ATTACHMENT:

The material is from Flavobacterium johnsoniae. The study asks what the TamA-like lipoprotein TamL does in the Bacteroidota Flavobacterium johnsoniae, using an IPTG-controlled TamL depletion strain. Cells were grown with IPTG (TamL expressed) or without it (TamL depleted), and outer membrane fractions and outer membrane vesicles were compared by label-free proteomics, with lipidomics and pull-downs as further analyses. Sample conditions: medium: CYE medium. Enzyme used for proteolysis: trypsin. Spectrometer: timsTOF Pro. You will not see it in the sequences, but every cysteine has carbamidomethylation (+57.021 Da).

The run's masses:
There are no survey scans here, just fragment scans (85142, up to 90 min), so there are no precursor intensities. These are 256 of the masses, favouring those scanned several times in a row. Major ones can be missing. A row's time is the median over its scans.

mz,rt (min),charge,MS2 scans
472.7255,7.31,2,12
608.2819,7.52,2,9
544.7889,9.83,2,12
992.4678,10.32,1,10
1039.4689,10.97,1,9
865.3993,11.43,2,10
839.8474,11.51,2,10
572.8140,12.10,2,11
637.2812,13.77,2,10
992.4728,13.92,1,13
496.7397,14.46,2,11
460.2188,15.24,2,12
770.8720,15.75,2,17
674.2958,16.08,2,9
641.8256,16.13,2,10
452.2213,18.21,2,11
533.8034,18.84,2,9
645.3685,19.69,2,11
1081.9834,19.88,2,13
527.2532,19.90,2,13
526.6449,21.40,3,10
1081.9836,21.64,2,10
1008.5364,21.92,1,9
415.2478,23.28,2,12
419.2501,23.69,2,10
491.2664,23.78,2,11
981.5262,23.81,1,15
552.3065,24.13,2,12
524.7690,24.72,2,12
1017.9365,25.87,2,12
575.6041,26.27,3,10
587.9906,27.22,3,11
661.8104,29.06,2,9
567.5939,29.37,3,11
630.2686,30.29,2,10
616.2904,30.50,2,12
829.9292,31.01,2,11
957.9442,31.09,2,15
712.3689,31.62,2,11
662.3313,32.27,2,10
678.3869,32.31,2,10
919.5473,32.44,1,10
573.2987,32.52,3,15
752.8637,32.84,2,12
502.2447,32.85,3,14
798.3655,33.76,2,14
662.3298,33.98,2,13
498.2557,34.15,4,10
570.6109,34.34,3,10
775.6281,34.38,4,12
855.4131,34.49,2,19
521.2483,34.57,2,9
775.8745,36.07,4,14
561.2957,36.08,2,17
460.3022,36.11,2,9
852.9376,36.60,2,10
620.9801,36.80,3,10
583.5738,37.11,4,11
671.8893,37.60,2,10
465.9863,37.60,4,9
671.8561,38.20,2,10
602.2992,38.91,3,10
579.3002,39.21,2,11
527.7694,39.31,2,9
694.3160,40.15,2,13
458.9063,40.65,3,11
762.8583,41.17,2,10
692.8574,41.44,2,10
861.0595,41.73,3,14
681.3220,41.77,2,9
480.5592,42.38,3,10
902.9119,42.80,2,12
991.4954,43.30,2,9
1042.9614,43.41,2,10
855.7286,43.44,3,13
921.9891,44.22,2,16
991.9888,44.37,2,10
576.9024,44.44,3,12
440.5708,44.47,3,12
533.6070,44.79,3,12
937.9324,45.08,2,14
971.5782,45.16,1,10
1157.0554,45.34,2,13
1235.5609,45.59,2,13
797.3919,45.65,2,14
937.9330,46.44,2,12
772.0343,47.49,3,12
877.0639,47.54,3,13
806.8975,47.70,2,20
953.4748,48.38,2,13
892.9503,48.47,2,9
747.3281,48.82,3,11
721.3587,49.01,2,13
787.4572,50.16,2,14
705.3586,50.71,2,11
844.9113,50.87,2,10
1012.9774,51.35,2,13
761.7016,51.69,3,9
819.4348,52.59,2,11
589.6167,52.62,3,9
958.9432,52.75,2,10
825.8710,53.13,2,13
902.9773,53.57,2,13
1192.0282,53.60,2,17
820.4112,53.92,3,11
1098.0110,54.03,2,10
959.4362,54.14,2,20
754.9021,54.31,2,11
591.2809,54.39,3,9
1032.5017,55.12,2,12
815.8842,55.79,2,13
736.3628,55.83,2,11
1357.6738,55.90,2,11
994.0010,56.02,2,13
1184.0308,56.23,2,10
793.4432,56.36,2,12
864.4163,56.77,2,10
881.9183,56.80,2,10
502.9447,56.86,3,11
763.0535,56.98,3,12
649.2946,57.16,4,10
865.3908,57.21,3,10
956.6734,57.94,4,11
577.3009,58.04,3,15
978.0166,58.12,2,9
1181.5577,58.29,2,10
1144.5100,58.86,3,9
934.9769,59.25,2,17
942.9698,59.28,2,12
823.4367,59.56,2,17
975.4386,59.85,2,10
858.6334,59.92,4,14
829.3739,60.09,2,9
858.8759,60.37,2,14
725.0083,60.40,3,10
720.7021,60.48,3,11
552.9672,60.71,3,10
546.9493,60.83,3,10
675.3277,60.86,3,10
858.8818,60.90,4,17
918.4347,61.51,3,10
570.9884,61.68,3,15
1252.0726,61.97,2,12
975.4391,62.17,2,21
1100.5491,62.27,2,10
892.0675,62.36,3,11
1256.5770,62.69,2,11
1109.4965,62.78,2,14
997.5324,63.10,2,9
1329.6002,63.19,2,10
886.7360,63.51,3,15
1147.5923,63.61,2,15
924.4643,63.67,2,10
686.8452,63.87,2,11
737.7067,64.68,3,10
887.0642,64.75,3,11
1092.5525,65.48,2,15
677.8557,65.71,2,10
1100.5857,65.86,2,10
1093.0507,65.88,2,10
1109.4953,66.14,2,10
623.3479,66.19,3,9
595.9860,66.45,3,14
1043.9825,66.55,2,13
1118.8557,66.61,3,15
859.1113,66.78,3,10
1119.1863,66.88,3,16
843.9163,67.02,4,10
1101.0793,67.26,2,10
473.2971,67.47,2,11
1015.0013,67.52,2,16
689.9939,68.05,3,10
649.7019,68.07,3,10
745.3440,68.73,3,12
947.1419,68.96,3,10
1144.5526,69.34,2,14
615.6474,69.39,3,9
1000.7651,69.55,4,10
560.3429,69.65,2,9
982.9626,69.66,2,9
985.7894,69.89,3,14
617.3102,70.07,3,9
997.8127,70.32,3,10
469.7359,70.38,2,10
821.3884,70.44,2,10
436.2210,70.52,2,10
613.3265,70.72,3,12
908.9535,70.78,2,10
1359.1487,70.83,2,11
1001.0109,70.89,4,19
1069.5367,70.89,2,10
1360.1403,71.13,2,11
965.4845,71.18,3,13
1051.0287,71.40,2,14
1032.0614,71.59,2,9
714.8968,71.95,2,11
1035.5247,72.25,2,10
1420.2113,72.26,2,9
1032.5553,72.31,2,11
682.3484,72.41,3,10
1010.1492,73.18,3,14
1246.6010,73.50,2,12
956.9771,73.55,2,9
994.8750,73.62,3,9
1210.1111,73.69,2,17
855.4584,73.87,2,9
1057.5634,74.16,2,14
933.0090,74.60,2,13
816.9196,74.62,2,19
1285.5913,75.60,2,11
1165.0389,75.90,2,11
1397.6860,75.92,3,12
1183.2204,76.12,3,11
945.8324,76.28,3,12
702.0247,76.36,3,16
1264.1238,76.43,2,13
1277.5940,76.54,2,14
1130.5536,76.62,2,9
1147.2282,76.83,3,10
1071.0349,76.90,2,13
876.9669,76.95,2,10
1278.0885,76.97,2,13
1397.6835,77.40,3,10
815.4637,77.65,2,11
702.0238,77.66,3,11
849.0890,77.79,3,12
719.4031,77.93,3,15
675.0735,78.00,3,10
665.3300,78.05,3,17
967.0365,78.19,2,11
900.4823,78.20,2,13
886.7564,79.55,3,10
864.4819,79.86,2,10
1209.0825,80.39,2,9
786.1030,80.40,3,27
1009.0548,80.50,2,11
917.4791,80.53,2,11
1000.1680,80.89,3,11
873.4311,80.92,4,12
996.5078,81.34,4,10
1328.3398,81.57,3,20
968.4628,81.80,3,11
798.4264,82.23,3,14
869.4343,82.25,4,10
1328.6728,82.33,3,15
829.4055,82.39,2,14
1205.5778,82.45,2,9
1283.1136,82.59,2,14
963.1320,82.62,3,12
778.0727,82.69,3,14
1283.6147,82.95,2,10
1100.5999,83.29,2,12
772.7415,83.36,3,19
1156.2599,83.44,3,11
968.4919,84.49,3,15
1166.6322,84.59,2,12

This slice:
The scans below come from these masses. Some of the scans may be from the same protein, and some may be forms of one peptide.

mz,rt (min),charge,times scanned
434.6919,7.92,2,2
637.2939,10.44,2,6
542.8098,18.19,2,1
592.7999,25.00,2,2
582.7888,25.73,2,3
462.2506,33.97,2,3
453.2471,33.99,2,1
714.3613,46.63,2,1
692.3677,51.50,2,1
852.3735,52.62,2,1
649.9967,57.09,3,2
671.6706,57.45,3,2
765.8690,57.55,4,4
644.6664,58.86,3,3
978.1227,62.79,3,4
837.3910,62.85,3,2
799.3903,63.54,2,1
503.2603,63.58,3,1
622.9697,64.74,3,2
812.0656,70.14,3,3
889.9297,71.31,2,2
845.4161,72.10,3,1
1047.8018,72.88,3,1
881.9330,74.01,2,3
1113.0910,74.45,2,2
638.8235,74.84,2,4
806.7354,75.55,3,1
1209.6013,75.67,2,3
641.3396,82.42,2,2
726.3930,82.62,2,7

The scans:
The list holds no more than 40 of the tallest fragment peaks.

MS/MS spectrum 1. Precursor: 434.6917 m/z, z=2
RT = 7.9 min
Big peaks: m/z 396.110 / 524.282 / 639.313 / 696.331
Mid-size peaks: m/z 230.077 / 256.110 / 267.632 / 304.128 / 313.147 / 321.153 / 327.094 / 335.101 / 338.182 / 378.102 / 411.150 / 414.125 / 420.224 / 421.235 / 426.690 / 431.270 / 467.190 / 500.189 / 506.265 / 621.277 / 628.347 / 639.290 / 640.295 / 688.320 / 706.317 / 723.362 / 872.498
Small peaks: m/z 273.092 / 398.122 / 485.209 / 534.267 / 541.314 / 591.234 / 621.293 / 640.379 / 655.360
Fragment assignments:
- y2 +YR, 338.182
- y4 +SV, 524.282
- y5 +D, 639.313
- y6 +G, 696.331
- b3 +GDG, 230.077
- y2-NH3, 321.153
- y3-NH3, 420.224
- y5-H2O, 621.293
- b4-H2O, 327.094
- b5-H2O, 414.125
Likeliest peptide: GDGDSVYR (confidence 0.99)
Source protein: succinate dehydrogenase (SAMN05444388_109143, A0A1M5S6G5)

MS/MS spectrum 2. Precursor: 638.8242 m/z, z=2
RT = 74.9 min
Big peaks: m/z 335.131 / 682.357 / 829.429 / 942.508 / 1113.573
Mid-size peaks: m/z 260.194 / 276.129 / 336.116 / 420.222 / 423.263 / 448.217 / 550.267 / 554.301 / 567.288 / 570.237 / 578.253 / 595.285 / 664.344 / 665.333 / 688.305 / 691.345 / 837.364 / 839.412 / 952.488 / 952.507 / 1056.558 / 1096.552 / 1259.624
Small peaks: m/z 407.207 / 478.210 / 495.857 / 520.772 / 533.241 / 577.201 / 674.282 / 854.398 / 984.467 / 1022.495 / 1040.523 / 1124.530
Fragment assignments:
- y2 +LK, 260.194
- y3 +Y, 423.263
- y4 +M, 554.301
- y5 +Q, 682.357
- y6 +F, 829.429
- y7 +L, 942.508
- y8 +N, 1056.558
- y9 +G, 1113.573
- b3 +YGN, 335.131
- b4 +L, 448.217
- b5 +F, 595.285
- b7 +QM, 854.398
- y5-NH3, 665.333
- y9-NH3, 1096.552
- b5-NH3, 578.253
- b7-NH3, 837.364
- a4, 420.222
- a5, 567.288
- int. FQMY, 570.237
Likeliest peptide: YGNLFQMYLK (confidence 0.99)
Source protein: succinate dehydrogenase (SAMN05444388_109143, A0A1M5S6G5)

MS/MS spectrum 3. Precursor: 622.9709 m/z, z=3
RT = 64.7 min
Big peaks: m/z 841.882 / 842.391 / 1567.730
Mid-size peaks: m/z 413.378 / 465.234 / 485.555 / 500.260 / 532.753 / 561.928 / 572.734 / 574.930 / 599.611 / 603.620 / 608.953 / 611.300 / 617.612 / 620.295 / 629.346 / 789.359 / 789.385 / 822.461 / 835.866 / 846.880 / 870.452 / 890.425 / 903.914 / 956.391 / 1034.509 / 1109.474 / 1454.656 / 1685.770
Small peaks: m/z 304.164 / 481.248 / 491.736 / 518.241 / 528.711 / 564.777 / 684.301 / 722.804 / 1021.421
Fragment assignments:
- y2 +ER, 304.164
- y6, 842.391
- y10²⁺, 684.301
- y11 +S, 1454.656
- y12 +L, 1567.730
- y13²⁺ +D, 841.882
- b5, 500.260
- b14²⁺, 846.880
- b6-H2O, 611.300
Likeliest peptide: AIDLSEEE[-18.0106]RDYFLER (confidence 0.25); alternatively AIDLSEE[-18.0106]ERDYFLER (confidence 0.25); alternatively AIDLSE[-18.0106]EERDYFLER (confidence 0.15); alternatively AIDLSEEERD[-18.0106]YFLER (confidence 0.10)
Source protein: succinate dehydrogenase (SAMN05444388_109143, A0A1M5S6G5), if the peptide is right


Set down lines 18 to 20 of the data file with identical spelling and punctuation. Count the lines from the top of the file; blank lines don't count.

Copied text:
674.2958,16.08,2,9
641.8256,16.13,2,10
452.2213,18.21,2,11